Friday, April 18, 2014
By THOMAS URQUHART
(Continued from page 1)
"A NORTH COUNTRY LIFE: TALES OF WOODSMEN, WATERS, AND WILDLIFE." By Sydney Lea. Skyhorse Publishing Inc. 205 pages. $24.95.
After reading several of his homages to individual woodsmen and women, it came to me that, in mourning their passing, these pieces are about Sydney Lea more than anyone else. "Elegy feels like posture, pretense, artifice," he writes, and I couldn't help agreeing with him.
At other times, though, Lea comes off the page with total innocent charm. After a delightful recollection of the old-time use of vanilla extract (80 percent proof) in a legally dry town -- the local Independence Day dance "smelled for all the world like a pastry shop" -- he admits, "I felt closer to my mentors whenever I slid some Baker's (vanilla) into my own hip pocket."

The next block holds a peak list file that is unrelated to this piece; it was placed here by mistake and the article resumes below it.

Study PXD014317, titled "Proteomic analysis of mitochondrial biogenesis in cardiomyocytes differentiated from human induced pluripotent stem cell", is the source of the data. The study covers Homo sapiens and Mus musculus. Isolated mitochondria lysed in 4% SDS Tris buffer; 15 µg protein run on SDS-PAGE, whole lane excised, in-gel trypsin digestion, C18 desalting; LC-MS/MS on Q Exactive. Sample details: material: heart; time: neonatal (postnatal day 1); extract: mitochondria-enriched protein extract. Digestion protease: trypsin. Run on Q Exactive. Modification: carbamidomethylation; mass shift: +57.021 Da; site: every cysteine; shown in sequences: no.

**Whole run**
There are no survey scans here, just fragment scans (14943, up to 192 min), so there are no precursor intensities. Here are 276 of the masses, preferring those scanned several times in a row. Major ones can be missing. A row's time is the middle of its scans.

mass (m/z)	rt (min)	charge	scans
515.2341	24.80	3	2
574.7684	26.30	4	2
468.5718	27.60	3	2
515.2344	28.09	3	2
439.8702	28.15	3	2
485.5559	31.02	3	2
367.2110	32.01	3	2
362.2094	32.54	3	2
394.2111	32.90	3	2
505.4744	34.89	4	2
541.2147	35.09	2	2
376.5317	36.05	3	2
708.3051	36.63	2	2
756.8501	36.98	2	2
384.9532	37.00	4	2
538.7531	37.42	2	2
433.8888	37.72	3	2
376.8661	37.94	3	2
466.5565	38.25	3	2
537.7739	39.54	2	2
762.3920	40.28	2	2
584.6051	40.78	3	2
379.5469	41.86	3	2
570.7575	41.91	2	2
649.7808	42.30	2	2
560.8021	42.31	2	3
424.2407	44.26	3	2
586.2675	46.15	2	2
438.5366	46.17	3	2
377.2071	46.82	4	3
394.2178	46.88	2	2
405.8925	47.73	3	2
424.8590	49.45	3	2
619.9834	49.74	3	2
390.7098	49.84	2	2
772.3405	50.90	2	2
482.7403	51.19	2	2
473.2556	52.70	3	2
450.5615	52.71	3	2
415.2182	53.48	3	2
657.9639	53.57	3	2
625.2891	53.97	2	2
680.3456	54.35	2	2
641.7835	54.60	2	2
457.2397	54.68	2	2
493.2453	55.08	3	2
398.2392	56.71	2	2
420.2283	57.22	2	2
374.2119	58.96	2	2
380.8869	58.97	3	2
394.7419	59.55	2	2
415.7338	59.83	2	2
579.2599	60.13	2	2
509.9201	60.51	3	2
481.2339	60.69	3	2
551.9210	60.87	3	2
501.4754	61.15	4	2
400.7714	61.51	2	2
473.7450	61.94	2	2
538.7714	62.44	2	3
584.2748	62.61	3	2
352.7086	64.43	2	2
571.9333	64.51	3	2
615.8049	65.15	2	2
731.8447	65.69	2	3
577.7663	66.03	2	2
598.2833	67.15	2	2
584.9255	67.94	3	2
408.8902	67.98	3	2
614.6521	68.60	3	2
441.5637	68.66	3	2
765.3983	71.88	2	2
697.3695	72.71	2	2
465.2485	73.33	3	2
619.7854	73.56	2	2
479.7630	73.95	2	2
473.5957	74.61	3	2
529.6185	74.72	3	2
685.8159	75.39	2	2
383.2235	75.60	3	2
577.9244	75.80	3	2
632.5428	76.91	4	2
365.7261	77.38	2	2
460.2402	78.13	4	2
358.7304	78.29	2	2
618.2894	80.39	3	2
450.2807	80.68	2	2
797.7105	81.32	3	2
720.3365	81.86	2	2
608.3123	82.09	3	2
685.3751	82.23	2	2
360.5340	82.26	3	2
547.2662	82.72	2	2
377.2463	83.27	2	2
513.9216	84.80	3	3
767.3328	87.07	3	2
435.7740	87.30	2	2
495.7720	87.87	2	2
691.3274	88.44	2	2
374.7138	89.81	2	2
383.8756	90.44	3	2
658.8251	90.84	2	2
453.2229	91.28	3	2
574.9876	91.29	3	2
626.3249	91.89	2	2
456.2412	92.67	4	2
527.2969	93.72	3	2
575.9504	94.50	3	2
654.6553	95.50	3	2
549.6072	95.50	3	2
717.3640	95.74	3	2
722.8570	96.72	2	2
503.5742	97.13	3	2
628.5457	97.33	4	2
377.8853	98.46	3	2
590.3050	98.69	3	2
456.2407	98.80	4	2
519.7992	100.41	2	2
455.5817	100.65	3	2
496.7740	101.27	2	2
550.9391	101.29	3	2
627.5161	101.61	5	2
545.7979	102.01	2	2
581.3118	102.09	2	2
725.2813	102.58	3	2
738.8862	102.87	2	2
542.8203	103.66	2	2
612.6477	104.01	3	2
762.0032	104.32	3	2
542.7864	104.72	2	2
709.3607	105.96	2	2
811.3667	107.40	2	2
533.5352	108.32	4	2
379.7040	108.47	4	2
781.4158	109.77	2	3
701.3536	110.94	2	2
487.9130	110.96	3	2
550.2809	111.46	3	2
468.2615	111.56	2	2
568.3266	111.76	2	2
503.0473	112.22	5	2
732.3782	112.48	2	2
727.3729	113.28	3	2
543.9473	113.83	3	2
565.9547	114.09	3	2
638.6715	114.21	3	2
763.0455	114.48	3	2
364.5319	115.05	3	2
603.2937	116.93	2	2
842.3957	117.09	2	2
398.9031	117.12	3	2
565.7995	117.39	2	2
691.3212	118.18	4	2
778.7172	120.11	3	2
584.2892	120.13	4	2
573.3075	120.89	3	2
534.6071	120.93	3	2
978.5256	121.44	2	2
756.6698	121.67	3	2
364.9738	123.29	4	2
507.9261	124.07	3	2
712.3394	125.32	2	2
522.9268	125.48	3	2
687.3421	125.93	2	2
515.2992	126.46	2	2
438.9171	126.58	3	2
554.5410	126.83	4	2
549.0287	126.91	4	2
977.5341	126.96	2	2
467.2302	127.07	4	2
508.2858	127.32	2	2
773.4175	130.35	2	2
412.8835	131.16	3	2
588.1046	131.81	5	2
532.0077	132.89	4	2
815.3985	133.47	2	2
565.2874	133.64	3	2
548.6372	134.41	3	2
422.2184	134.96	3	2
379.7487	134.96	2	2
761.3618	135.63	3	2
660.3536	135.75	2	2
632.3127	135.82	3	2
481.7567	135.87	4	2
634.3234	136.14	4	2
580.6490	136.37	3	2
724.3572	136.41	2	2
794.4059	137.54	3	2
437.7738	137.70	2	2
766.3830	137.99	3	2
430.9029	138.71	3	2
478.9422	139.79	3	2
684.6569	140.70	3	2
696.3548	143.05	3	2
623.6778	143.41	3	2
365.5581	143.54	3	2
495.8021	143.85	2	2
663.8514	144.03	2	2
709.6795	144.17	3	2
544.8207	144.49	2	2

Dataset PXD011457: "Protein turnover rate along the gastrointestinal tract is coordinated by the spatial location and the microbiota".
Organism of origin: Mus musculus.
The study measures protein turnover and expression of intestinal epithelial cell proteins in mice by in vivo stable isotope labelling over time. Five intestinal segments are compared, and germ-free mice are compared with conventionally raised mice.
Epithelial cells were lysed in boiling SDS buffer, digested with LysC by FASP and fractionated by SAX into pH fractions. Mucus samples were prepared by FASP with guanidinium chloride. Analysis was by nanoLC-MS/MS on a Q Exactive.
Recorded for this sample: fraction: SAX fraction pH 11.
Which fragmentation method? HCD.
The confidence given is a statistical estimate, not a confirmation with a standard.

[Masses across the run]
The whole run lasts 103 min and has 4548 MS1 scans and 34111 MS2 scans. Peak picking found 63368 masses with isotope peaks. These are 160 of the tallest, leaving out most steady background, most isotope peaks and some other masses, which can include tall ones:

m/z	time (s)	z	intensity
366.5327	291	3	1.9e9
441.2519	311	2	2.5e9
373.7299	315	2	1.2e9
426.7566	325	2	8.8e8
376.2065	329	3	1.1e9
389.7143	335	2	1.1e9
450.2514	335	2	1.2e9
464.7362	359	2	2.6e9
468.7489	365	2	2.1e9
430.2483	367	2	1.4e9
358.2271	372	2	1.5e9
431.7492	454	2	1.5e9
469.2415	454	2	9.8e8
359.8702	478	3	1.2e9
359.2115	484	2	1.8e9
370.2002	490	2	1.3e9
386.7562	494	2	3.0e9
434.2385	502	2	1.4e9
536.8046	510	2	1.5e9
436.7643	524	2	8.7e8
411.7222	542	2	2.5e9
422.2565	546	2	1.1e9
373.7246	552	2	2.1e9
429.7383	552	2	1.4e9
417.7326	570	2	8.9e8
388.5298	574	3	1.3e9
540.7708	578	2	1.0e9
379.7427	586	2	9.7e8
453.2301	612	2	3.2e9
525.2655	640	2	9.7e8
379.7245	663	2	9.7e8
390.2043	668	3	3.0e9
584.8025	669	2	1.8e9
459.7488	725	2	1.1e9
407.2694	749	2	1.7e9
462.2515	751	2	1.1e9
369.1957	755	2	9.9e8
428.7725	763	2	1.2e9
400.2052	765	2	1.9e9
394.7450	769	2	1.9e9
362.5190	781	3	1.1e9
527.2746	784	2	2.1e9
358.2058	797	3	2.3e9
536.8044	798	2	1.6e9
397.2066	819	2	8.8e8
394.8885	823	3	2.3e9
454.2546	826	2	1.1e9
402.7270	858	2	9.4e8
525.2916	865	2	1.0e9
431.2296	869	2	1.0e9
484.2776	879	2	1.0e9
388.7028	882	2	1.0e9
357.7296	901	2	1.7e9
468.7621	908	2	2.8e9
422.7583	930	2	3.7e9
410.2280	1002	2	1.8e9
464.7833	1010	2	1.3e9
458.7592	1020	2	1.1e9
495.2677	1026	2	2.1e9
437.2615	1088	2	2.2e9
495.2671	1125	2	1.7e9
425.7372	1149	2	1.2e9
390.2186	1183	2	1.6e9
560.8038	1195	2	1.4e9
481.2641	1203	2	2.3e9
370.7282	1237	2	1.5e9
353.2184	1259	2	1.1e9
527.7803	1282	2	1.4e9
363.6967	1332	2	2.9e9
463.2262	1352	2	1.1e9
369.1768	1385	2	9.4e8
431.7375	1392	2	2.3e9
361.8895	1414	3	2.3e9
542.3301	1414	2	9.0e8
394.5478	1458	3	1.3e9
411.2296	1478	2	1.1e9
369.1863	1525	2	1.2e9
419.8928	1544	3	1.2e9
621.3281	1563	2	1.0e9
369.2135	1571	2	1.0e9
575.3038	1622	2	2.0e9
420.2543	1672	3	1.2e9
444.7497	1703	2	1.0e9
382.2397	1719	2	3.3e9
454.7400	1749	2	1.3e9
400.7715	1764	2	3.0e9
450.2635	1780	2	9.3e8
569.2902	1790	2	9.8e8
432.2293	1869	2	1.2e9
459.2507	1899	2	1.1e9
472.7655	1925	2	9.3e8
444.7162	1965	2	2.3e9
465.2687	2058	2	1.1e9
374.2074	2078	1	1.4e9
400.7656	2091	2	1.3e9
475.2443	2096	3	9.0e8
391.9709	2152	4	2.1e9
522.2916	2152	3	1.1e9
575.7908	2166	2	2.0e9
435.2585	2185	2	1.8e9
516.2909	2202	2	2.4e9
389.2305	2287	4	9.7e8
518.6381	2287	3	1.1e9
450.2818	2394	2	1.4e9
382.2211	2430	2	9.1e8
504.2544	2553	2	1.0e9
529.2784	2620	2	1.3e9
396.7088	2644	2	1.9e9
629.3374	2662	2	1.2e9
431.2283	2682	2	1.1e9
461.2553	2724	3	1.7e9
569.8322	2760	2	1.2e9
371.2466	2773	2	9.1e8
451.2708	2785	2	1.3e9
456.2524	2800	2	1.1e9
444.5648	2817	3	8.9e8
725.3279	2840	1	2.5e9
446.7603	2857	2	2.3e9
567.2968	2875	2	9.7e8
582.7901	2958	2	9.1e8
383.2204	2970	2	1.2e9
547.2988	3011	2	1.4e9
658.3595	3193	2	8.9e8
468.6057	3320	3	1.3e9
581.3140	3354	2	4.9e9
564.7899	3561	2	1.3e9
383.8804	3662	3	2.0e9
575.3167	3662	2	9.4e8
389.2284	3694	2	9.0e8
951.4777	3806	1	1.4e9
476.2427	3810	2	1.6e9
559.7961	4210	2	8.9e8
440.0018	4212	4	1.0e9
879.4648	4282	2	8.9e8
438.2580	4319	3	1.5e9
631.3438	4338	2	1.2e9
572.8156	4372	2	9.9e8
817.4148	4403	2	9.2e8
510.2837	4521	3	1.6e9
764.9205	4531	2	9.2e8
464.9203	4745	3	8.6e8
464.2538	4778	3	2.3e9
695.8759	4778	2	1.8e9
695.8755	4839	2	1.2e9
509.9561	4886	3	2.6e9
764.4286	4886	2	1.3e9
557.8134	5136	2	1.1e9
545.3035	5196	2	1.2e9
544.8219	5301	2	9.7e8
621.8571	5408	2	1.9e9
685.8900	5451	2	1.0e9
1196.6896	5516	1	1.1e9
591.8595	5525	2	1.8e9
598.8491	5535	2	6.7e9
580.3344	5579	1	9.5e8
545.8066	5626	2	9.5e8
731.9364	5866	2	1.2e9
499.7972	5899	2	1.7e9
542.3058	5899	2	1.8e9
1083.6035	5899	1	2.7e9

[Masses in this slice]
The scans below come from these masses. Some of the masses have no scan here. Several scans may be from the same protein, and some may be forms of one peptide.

And anticipating a wild duck dinner on New Year's Eve, he imagines the burst of memories in his head that will accompany the duck's juices bursting on his palate. "It is perhaps the recollection of wood smoke that slightly burns my eyes until they water a little."
Even if Lea's poems reflect his perceptions to better advantage, there is still much to enjoy in "A North Country Life."
Thomas Urquhart is a former director of Maine Audubon and author of "For the Beauty of the Earth."